Coming Soon:

The following books by Robert Paul Wolff are available on Amazon.com as e-books: KANT'S THEORY OF MENTAL ACTIVITY, THE AUTONOMY OF REASON, UNDERSTANDING MARX, UNDERSTANDING RAWLS, THE POVERTY OF LIBERALISM, A LIFE IN THE ACADEMY, MONEYBAGS MUST BE SO LUCKY, AN INTRODUCTION TO THE USE OF FORMAL METHODS IN POLITICAL PHILOSOPHY.
Now Available: Volumes I, II, III, and IV of the Collected Published and Unpublished Papers.

NOW AVAILABLE ON YOUTUBE: LECTURES ON KANT'S CRITIQUE OF PURE REASON
LECTURE ONE: https://www.youtube.com/watch?v=d__In2PQS60
LECTURE TWO: https://www.youtube.com/watch?v=Al7O2puvdDA

ALSO AVAILABLE ON YOUTUBE: LECTURES ONE THROUGH TEN ON IDEOLOGICAL CRITIQUE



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Wednesday, May 13, 2015

MOVIE NIGHT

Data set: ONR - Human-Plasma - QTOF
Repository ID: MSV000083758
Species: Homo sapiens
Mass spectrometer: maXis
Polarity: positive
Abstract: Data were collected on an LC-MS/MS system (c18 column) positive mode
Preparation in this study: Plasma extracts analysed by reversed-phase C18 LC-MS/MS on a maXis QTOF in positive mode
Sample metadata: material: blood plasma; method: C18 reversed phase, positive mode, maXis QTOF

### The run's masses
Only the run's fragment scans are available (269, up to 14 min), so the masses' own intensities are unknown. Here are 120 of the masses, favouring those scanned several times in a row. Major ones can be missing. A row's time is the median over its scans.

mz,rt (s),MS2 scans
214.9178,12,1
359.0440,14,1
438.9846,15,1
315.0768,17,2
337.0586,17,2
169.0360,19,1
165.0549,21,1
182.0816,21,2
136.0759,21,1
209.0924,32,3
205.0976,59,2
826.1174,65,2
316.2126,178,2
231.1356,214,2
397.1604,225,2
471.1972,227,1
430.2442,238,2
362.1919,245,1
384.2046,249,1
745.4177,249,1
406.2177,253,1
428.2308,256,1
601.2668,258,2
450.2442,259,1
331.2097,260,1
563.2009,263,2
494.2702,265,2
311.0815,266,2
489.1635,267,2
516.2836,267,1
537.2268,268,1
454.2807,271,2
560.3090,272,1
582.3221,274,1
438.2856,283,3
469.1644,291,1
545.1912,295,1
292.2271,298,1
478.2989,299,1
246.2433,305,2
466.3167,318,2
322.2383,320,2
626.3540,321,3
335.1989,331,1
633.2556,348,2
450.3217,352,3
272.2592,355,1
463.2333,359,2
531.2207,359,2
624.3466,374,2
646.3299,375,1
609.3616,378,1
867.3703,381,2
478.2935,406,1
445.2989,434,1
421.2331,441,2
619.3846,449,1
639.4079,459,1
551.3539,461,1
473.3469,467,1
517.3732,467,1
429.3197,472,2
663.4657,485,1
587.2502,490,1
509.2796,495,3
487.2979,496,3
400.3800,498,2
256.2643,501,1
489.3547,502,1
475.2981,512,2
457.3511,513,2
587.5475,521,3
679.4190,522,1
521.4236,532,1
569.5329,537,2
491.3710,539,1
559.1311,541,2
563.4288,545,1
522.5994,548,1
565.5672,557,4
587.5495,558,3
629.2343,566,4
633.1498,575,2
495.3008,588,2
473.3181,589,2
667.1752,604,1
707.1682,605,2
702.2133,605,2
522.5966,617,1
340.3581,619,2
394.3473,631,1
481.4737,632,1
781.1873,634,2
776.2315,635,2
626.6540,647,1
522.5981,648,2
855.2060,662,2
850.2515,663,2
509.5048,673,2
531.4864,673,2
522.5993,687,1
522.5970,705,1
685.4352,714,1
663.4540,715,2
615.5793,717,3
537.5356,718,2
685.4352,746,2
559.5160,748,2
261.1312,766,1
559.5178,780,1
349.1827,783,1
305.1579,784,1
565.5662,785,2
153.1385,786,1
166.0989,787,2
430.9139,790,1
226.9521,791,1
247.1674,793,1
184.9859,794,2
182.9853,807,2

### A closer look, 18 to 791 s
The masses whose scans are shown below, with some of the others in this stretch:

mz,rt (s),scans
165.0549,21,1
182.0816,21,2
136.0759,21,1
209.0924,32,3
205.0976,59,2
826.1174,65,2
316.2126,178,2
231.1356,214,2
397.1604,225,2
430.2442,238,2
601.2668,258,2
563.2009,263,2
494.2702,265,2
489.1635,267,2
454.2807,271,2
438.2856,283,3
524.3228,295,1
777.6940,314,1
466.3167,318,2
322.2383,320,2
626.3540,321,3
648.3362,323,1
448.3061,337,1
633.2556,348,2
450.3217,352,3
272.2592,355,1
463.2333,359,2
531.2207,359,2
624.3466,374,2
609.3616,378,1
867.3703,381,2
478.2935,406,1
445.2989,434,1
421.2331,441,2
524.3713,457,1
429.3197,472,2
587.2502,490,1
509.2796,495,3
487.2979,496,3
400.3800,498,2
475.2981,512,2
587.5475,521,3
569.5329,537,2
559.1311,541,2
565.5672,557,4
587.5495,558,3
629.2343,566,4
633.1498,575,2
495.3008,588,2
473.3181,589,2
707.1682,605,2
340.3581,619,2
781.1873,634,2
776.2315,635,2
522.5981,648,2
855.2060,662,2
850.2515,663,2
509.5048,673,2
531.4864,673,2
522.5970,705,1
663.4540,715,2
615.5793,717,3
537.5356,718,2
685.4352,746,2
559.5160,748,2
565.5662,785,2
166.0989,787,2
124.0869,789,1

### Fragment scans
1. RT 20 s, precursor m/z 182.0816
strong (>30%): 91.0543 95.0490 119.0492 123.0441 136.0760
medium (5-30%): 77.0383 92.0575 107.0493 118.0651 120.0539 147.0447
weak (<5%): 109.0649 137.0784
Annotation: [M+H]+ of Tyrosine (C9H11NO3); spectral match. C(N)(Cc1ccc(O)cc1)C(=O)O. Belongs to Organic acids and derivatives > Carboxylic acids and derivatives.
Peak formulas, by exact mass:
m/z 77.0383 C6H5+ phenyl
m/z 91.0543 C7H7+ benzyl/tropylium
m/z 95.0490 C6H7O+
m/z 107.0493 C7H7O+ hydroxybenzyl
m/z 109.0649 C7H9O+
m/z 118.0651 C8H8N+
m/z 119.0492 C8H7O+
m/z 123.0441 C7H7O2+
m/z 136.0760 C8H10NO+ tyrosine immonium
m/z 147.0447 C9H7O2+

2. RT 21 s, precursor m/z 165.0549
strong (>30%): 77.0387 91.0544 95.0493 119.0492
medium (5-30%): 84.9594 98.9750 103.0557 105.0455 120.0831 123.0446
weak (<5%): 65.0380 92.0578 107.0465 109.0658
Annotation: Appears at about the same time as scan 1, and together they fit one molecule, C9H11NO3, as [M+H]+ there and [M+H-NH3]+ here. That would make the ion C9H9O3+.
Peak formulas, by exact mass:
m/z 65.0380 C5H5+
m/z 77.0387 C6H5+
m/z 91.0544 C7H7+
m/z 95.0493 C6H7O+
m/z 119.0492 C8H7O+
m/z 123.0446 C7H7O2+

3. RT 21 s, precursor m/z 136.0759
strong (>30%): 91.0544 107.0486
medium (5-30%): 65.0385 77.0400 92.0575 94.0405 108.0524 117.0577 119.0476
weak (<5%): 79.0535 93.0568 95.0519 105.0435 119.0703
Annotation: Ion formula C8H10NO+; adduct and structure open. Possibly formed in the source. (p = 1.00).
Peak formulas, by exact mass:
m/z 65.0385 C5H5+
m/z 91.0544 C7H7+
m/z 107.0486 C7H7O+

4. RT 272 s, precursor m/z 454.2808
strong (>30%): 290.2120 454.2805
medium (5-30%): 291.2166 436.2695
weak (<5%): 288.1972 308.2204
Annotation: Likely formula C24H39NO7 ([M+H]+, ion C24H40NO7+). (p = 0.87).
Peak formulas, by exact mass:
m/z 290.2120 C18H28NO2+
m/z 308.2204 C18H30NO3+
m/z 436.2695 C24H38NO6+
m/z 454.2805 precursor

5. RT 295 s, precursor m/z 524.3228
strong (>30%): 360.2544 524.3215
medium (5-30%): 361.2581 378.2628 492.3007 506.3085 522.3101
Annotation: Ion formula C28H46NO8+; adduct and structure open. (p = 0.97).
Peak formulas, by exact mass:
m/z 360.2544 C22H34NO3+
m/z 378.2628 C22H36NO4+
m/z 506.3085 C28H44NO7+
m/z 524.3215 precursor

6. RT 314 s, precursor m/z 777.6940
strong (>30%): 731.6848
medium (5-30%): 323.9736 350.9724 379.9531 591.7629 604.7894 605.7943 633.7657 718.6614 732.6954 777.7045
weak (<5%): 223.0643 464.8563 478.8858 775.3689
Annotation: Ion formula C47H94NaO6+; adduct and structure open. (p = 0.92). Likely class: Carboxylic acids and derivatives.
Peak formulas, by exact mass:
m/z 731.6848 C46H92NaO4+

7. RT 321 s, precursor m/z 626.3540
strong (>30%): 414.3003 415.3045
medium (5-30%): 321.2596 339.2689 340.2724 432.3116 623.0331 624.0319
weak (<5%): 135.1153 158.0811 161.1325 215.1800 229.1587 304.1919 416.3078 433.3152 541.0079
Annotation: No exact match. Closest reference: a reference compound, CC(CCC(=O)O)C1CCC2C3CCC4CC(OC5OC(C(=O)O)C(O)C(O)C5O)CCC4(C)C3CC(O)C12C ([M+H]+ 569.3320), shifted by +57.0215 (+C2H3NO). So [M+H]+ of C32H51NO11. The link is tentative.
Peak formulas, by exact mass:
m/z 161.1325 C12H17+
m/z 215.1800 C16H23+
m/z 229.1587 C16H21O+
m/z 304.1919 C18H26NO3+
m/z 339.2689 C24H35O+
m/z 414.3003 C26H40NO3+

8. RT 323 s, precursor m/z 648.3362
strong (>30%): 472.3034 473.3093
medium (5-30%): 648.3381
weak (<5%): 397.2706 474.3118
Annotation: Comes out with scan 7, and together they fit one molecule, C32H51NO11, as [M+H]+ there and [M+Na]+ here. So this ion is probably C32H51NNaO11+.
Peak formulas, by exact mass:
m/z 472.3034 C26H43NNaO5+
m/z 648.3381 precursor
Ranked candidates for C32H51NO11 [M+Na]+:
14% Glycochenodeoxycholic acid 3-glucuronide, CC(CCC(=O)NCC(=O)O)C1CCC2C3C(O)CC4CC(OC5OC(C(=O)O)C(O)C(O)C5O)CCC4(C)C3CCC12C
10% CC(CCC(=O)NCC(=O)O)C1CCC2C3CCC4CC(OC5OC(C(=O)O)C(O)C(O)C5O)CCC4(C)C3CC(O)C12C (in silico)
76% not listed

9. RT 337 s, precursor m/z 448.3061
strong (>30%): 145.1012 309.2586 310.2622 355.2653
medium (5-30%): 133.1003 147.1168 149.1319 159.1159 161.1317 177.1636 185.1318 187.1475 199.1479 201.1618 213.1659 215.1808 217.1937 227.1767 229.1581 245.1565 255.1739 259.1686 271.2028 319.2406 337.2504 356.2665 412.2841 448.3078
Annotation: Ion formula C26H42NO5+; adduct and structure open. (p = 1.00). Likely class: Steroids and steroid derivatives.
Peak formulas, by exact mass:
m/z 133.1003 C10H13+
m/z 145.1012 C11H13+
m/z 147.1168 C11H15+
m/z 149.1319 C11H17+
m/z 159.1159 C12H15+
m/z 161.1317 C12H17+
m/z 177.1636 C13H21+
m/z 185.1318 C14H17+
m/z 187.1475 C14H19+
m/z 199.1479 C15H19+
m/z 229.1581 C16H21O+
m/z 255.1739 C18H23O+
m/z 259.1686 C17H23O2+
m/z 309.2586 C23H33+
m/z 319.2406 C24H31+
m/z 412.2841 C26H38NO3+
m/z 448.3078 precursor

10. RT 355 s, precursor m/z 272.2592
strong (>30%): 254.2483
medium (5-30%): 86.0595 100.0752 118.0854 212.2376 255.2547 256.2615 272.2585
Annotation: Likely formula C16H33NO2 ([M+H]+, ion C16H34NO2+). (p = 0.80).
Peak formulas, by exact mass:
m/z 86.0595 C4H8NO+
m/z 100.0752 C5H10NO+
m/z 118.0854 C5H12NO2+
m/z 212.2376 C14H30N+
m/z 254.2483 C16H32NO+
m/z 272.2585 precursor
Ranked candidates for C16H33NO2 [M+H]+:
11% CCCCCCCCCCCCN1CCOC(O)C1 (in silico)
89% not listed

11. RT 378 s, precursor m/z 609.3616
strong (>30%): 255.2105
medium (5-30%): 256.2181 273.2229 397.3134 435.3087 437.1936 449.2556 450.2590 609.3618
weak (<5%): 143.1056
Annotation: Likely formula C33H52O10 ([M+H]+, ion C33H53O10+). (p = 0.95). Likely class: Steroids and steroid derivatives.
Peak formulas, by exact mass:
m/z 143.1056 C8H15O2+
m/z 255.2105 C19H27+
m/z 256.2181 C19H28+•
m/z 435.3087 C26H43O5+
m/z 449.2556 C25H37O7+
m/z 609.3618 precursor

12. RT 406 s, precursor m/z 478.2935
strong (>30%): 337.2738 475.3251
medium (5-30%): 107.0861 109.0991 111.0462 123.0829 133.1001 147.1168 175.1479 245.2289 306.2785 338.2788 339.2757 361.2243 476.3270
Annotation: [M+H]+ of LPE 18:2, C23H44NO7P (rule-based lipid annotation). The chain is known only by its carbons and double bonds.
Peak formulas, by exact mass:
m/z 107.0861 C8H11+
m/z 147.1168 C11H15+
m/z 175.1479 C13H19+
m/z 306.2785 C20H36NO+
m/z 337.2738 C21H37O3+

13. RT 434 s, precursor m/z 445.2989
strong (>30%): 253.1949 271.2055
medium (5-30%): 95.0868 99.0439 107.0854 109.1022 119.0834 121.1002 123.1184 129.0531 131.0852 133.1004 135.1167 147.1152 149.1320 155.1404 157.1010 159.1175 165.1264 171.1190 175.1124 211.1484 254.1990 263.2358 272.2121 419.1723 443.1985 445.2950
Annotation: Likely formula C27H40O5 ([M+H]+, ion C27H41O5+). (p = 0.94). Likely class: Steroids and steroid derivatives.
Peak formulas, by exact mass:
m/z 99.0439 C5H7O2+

I pause briefly in my labors for a trip to the movies.  From time to time, Turner Classic Movies [channel 67 if you have Time Warner Cable] spends a day screening the films of some grand old star.  Yesterday they were doing Katherine Hepburn.  During the day, I caught brief glimpses of Without Love and Pat and Mike, two of the romantic comedies of Hepburn and Spencer Tracy, who were long-time lovers in real life.  In the evening, Susie and I watched the second half of The Madwoman of Chaillot, a wonderful 1969 rendering of the Jean Giraudoux play written in 1943 and first staged in Paris in 1945 [the movie was a failure, but I never read reviews.]  I shan't trouble you with a plot summary [Google it], but I did want to say a word in praise of the bravura performance turned in by Danny Kaye as the Ragpicker.  His extended speech, in the mock trial staged by the Madwoman and her cronies, is a brilliant, coruscating condemnation of vulture capitalists that calls to mind the best of Brecht.  As I watched Kaye deliver that speech, written more than seventy years ago, I was struck by how completely applicable it is to our current condition.  During the post-war boom that Piketty calls les trentes glorieuses, we somehow lost our public awareness of the destructiveness and evil of capitalism.  Watching that film from the Sixties made this old lefty's heart beat a bit stronger just for a moment.  Is it too much to hope that we shall remember as a nation what we once knew?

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